But Rados calls the installation of the iconostasis and the upcoming consecration “a stepping stone.”
Rados and 60 parishioners of St. George Antiochian Orthodox Christian Church on 16th Street in Washington, D.C., founded the church in May 1979. They worshipped first in St. George’s Greek Orthodox Church on Bradley Boulevard and then in a converted firehouse further east on Bradley, before buying the River Road property from the French International School in 1995. While the current church was in construction, they held services in another firehouse, at St. George’s and at Potomac Elementary.
The parishioners moved into the social hall on the current site in 2001 and finally into the completed church in 2002. Since then, it has operated with a temporary altar and iconostasis.
“The altar’s got to be consecrated. Of course you can’t consecrate it until you’ve got it,” said Nick Nahas, a parishioner and volunteer who overseen the iconostasis project for four years. “It’s been a long time in coming, and I think everybody will be pleased when they see it. I hope they will”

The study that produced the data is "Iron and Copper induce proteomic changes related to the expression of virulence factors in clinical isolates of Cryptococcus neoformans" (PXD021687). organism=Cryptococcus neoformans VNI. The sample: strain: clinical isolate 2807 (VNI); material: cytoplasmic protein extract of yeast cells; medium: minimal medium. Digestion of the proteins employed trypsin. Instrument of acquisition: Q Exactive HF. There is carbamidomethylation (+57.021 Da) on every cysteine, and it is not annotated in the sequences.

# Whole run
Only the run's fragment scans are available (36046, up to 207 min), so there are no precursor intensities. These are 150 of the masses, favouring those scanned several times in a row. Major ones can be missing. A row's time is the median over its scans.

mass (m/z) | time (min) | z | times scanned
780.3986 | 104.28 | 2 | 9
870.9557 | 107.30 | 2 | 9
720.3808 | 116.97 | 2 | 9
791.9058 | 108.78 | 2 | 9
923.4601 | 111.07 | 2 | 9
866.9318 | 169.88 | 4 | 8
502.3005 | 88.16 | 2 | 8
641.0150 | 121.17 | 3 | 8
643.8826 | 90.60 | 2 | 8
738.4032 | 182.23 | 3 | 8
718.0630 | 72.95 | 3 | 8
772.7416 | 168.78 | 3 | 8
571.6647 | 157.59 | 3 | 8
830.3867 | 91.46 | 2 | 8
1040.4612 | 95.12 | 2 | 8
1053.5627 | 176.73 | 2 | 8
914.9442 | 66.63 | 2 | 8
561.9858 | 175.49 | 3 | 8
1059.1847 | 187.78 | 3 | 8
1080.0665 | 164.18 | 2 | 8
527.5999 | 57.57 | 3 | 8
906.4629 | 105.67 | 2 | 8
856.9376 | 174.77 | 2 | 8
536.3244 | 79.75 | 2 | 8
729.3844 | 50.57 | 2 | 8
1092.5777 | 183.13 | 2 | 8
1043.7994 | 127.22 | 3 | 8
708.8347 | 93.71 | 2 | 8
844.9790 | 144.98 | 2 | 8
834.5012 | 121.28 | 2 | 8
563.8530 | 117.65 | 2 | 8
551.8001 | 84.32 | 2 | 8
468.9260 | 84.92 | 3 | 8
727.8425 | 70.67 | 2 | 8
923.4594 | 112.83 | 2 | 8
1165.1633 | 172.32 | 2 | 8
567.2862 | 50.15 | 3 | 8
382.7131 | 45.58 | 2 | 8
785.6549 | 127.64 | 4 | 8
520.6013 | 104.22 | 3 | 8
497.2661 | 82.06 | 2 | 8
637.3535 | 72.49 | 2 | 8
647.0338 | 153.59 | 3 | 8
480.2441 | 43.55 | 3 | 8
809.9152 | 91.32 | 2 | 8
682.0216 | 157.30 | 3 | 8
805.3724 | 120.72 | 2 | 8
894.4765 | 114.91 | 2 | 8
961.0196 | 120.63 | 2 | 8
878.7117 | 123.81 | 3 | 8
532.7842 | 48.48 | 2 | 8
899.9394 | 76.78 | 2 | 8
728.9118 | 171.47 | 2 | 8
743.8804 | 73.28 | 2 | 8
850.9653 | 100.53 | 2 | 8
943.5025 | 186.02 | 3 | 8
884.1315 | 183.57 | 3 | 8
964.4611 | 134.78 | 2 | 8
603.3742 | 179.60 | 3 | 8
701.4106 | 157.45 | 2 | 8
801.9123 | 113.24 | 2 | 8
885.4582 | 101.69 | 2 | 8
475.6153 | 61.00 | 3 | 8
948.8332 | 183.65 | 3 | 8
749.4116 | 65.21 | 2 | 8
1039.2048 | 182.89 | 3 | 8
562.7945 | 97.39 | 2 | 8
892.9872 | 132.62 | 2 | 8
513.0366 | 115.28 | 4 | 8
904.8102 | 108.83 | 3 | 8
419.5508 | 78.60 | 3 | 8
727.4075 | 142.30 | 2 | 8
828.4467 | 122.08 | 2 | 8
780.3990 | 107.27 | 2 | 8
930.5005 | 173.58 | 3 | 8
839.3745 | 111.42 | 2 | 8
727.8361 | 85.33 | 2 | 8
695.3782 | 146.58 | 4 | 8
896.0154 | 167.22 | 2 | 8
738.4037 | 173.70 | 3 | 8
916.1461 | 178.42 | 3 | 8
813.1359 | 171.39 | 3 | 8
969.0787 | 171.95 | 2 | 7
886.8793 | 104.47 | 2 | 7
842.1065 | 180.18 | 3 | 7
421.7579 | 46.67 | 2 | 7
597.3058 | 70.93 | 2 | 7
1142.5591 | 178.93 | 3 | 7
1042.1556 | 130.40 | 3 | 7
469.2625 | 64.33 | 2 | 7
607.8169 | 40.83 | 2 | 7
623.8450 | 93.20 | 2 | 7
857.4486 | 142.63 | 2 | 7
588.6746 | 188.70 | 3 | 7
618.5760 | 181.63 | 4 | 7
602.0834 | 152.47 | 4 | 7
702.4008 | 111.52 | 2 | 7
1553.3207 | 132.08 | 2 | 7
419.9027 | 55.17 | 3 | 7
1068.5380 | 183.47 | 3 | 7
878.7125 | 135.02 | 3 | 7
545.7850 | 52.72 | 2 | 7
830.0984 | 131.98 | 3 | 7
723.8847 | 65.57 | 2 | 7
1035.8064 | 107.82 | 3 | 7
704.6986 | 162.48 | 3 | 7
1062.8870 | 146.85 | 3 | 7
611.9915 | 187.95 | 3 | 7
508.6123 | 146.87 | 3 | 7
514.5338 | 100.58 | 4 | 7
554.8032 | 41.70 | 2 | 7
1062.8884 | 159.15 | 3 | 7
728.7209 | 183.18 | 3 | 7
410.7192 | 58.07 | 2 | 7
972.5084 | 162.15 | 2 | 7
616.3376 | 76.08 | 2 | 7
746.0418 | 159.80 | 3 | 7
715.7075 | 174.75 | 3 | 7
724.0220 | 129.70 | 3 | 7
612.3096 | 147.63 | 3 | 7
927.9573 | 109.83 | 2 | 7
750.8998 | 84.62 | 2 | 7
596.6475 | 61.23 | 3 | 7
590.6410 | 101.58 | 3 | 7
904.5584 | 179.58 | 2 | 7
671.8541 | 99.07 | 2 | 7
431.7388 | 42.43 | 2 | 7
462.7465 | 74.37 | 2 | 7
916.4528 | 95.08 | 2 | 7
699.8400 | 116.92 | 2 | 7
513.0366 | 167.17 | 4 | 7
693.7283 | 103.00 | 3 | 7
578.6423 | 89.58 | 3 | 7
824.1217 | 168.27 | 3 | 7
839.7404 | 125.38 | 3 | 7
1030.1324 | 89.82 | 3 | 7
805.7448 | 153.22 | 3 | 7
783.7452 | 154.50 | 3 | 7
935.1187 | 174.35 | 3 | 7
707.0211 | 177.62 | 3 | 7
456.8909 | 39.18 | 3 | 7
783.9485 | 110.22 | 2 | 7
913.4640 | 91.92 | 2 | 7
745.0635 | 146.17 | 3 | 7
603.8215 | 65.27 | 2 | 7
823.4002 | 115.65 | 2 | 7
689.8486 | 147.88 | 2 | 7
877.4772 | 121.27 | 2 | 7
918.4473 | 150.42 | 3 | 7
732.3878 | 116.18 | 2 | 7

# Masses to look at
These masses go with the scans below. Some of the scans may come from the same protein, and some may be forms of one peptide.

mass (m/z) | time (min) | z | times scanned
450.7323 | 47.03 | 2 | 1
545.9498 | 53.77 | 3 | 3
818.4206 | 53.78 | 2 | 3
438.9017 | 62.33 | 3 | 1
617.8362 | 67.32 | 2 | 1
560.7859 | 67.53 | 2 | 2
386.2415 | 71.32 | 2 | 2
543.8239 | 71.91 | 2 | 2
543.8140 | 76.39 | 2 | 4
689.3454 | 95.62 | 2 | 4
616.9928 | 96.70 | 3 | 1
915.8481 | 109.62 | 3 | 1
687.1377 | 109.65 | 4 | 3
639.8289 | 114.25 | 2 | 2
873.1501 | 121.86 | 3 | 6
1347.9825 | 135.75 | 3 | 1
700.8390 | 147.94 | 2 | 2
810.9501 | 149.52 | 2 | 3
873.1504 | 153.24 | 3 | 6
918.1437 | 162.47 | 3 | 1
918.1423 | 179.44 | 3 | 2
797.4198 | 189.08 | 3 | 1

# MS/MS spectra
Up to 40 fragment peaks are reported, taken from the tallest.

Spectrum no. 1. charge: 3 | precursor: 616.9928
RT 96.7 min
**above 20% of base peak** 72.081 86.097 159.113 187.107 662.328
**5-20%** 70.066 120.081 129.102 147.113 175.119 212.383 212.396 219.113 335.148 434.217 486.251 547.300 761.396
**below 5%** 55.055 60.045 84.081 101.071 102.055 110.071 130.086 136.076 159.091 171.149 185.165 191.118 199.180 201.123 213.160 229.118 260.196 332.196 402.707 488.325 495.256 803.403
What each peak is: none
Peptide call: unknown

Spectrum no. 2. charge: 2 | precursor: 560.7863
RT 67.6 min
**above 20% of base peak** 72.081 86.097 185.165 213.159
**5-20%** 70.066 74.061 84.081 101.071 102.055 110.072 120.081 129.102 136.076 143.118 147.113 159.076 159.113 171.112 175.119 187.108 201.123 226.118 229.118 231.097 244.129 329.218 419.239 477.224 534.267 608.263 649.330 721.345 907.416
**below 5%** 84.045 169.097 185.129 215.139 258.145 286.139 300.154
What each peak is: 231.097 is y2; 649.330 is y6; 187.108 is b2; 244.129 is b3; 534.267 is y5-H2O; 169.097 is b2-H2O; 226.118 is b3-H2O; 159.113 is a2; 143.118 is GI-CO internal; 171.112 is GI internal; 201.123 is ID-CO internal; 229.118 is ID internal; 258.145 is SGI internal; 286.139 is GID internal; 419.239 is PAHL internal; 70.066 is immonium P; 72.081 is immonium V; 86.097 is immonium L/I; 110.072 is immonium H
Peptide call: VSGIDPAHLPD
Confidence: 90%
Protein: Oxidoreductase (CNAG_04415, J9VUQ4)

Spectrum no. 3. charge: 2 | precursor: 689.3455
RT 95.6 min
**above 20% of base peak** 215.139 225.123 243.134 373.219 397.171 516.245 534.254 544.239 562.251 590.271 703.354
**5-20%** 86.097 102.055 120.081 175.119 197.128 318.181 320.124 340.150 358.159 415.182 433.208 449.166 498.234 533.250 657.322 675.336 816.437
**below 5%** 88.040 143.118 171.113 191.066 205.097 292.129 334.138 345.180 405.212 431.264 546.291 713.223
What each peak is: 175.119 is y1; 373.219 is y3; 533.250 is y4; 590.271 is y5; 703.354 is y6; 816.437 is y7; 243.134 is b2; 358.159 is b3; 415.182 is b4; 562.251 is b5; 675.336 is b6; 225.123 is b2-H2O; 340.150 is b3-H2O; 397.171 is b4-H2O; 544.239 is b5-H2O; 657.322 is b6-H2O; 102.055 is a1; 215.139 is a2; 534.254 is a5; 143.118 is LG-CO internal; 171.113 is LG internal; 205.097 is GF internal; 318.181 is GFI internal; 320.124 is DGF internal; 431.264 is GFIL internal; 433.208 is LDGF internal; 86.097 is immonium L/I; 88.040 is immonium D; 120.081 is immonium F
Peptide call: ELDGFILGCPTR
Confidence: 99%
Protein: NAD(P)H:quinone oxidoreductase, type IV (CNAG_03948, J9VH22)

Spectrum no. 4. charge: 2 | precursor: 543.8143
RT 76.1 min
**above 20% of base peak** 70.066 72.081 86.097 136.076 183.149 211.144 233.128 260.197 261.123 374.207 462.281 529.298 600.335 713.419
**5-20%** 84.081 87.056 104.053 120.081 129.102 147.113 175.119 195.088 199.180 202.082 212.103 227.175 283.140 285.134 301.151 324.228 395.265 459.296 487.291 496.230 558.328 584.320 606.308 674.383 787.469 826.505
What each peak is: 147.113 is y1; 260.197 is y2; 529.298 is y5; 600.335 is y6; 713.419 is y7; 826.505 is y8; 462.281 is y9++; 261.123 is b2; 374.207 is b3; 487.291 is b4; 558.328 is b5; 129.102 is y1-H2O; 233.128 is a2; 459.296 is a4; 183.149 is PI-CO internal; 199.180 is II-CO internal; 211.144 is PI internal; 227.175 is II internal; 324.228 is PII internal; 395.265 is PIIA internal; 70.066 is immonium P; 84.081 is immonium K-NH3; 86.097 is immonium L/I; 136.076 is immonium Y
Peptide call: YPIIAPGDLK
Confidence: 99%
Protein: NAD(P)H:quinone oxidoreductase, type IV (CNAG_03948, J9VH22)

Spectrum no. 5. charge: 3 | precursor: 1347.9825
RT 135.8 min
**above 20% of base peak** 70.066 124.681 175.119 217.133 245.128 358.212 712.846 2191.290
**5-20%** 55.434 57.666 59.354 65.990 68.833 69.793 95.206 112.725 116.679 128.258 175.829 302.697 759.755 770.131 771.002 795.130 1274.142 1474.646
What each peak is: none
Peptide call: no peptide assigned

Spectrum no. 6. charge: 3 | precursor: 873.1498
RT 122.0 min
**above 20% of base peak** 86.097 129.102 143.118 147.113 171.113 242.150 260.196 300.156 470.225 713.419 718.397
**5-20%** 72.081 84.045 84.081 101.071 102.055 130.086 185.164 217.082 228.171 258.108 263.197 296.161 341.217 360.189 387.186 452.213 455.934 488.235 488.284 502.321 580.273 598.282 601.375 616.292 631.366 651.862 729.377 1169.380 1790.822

THE ARTISTS, Soleman Shalhoub and Basam Al Barchini, have been working 14-hour days for a month.
They move around the sanctuary with levels and drills. An assistant vacuums up stone dust. They periodically step back and assess their work.
Even before the long trip from Syria last month, Shalhoub and Al Barchini spent months with a crew that carved each piece of stone by hand.
There are domes and arcs and spiraled pieces, but rarely a hard edge.